US to send 'around 600' more troops to Iraq: US officials

US soldiers train Iraqi counterparts in Basmaya base, south-east of the Iraqi capital, Baghdad, on Jan 26, 2016..
US soldiers train Iraqi counterparts in Basmaya base, south-east of the Iraqi capital, Baghdad, on Jan 26, 2016.. PHOTO: AFP

WASHINGTON (AFP) - The United States is ready to send around 600 troops to Iraq to train local forces for an upcoming offensive on the Islamic State in Iraq and Syria (ISIS) group stronghold of Mosul, US officials told AFP on Wednesday (Sept 28).

ISIS seized Mosul along with other areas in June 2014, but the country's forces have since regained significant ground from the militants and are readying for a drive to retake Iraq's second city.

Speaking on condition of anonymity ahead of a formal announcement, the officials said the troops would mainly be deployed to Qayyarah, a strategically vital air base south of Mosul that will help funnel supplies and troops towards the city.

US Defence Secretary Ashton Carter was due to make an announcement later on Wednesday while on a work trip to Albuquerque, New Mexico.

"In consultation with the government of Iraq, the United States is prepared to provide additional US military personnel to train and advise the Iraqis as the planning for the Mosul campaign intensifies," another US official said, again speaking on condition of anonymity.

A US-led coalition is carrying out air strikes against ISIS in Iraq, and Washington has authorised the deployment of more than 4,600 military personnel to the country.

Most are in advisory or training roles, working with Iraqi and Kurdish peshmerga forces, but some American troops have fought ISIS on the ground, and three members of the US military have been killed by the militants in Iraq.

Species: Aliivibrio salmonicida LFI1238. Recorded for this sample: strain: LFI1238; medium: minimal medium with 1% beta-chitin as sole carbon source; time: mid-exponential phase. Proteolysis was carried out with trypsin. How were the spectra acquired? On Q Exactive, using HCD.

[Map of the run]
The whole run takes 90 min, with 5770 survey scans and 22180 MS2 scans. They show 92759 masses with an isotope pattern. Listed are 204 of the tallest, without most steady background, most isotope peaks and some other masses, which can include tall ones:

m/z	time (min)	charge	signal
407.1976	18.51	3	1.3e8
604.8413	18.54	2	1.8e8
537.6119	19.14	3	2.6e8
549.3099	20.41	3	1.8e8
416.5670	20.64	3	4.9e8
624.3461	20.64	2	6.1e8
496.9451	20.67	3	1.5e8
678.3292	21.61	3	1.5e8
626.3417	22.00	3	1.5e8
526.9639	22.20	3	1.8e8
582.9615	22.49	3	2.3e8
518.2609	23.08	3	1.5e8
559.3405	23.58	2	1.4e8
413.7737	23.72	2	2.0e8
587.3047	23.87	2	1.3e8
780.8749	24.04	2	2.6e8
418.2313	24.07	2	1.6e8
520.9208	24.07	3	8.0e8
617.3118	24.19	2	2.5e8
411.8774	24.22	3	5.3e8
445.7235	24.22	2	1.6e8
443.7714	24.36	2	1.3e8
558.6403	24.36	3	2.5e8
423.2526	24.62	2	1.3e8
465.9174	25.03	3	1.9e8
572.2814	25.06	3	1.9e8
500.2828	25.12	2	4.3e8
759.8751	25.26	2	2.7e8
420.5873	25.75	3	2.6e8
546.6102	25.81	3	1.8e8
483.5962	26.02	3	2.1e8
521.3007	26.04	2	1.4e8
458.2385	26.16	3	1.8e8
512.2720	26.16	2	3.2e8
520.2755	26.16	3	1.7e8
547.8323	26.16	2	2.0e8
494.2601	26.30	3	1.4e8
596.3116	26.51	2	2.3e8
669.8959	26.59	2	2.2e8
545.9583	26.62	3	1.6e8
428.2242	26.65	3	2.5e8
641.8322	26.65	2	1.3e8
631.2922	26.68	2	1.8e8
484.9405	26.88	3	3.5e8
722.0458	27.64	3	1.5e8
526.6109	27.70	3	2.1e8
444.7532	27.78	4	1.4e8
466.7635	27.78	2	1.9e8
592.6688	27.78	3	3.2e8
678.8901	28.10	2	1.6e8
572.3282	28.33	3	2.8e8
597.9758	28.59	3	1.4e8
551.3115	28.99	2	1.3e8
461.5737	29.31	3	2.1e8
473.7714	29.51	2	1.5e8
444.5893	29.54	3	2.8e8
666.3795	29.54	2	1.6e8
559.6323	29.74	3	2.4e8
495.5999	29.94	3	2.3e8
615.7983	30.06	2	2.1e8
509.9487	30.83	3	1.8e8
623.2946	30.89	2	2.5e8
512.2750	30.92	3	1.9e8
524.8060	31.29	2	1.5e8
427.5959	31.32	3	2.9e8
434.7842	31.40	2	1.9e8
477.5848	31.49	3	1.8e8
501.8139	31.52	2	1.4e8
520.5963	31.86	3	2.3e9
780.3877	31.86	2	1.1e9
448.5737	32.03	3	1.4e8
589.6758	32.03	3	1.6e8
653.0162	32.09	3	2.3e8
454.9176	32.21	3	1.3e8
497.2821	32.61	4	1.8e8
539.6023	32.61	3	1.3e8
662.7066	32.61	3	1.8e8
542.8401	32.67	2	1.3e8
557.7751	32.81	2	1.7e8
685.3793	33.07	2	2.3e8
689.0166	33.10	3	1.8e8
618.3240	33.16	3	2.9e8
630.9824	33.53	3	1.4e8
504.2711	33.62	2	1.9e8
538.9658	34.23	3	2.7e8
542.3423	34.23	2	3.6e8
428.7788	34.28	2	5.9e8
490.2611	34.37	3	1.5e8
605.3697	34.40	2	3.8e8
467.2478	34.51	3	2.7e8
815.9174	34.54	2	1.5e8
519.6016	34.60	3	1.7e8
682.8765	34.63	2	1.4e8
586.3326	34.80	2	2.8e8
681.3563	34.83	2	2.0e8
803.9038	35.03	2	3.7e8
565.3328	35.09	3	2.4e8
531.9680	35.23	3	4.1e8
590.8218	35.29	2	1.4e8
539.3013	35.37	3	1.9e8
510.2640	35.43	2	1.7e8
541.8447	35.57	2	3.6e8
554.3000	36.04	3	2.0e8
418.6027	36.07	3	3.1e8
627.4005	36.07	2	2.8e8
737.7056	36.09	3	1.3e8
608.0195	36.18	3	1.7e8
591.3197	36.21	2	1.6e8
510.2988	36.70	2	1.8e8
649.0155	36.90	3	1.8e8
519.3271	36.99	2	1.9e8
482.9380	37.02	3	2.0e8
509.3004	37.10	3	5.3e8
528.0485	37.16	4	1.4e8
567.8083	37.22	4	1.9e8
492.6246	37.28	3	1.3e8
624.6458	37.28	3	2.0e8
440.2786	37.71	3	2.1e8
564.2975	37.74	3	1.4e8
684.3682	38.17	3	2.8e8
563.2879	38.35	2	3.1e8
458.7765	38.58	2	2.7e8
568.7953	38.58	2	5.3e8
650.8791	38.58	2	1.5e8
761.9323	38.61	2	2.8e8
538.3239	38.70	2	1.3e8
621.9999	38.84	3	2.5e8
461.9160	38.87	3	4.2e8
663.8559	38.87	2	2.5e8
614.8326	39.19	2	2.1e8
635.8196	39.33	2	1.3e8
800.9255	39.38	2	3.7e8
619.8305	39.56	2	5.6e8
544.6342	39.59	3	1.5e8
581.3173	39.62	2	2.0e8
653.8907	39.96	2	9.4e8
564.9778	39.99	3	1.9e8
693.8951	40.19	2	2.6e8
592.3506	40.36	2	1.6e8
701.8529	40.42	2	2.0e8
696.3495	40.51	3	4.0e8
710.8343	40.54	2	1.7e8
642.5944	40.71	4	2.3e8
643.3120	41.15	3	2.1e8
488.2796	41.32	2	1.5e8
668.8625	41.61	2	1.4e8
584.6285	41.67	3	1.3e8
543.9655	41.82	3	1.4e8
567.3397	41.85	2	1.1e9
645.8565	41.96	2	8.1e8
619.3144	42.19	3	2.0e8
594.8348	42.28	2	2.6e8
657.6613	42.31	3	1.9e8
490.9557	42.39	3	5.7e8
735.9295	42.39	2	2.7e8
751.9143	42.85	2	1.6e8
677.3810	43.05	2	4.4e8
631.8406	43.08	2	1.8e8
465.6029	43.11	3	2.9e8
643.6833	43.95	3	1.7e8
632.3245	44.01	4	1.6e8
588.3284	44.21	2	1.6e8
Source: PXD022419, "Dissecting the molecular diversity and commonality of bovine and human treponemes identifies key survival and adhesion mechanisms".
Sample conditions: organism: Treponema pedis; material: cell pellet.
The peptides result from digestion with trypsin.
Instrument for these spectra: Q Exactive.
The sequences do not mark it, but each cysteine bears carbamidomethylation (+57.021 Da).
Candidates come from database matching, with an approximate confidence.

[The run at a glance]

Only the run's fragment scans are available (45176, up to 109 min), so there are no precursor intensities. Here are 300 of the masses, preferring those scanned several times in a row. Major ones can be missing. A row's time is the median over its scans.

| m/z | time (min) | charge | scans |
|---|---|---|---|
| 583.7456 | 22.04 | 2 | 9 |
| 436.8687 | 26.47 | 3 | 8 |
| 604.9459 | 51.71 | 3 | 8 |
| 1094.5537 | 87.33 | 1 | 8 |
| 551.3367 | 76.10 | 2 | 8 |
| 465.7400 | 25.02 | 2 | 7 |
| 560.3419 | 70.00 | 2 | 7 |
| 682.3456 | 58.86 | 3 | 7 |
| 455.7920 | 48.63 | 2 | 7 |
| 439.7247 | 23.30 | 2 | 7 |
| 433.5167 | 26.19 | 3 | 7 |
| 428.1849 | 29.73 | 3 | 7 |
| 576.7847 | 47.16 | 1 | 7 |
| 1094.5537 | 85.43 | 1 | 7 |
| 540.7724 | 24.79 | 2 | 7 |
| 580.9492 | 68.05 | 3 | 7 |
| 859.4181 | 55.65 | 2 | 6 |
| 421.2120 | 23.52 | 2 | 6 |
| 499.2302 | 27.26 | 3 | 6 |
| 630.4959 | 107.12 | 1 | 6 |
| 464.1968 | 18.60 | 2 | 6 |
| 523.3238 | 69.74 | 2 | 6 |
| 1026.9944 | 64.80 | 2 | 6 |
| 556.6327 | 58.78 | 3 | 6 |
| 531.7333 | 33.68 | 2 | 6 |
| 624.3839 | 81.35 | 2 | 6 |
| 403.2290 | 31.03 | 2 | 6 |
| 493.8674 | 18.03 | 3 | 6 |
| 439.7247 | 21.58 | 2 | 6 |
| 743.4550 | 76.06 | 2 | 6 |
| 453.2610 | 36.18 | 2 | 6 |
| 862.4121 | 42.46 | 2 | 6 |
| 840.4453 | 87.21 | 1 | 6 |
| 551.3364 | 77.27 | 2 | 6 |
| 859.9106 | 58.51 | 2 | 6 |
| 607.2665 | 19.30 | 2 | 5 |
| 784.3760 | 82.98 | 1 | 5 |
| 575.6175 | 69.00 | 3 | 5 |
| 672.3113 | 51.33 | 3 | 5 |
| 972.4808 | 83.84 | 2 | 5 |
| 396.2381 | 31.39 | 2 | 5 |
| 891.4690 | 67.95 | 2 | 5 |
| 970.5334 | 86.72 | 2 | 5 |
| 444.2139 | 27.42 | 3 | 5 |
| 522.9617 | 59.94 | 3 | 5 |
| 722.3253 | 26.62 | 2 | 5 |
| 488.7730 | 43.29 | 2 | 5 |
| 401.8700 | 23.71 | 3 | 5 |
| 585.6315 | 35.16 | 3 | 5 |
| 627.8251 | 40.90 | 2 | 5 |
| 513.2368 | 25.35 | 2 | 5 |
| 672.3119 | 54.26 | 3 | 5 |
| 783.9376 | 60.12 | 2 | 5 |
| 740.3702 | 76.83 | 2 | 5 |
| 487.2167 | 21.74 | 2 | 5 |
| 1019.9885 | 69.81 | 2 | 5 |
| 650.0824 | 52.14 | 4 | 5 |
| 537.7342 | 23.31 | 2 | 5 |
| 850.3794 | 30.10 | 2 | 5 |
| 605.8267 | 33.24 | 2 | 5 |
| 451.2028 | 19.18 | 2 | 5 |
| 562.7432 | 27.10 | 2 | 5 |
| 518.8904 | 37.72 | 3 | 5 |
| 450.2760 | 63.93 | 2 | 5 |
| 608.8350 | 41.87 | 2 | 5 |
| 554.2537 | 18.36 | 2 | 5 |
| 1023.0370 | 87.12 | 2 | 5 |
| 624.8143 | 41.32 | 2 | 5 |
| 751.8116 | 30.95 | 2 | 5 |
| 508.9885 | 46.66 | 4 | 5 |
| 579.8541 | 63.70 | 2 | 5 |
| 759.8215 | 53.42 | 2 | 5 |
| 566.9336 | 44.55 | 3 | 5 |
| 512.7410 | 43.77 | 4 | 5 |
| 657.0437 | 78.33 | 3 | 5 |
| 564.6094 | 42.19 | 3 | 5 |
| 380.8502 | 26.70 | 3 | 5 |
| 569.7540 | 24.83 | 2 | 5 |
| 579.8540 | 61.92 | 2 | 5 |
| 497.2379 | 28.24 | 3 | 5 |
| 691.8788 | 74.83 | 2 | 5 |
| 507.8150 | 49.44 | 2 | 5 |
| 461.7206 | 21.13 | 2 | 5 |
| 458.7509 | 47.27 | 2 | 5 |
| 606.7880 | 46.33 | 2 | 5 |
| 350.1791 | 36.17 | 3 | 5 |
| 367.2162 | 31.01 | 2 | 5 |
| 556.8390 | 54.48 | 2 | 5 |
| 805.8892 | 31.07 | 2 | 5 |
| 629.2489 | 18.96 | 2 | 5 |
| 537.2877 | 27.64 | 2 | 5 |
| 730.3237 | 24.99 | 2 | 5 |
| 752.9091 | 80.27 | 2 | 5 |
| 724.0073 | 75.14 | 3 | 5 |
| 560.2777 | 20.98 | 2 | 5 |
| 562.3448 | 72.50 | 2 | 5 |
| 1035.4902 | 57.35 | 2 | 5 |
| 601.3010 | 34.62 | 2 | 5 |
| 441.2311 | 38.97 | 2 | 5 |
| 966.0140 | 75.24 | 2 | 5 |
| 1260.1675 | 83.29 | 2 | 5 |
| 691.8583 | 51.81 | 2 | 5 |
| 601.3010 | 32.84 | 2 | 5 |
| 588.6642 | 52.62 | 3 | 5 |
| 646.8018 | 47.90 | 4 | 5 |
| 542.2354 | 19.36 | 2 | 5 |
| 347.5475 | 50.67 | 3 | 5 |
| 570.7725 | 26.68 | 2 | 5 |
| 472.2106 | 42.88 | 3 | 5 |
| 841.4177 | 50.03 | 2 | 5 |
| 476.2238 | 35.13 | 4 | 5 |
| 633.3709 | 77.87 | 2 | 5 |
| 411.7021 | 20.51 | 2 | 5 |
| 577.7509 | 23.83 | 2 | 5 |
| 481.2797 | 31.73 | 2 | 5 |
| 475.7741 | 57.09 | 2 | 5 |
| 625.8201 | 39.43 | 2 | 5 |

Earlier on Wednesday, Prime Minister Haider al-Abadi's office indicated it has requested "a final increase in the number of American trainers and advisers" to support Iraqi troops in the northern city.

The statement from Abadi's office noted that American forces are helping Iraq in its battle against the militants, but their presence remains extremely politically sensitive due to the nine-year war the United States fought in the country.

The statement said the number of trainers and advisers would start to be reduced as soon as Mosul is retaken from ISIS, and also asserted that no American troops had fought alongside Iraqi troops.

In reality, American special forces have fought ISIS alongside Iraqi Kurdish forces on several occasions that have been made public, and likely in other operations that have not come to light.

Speaking in New Mexico on Tuesday, Carter said he expected the Mosul offensive to begin in the coming weeks, but stressed the decision was an Iraqi one.

"The plan is quite elaborate," he said. "All of this is under the command of Prime Minister Abadi."

The United Nations warned that military operations there could cause up to a million people to be displaced.

Last week, US President Barack Obama said US-backed Iraqi troops could be in a position "fairly rapidly" to liberate Mosul, though he warned "this is going to be hard, this is going to be challenging."

Separately, the US military concluded on Tuesday that a rocket fired earlier this month at the Qayyarah air base, which houses hundreds of US troops, contained no mustard agent, as initially suspected.

In neighbouring Syria, hundreds of US forces are deployed alongside Kurdish and rebel fighters to battle ISIS, which is also facing air raids by the international coalition.

The Pentagon has expressed concern ISIS fighters could use mustard gas to defend Mosul.

Even after Mosul is retaken, the war against ISIS will be far from over.

The militants are likely to revert to insurgent tactics, such as bombings of civilians and hit-and-run attacks on security forces, following the demise of their "state" in Iraq.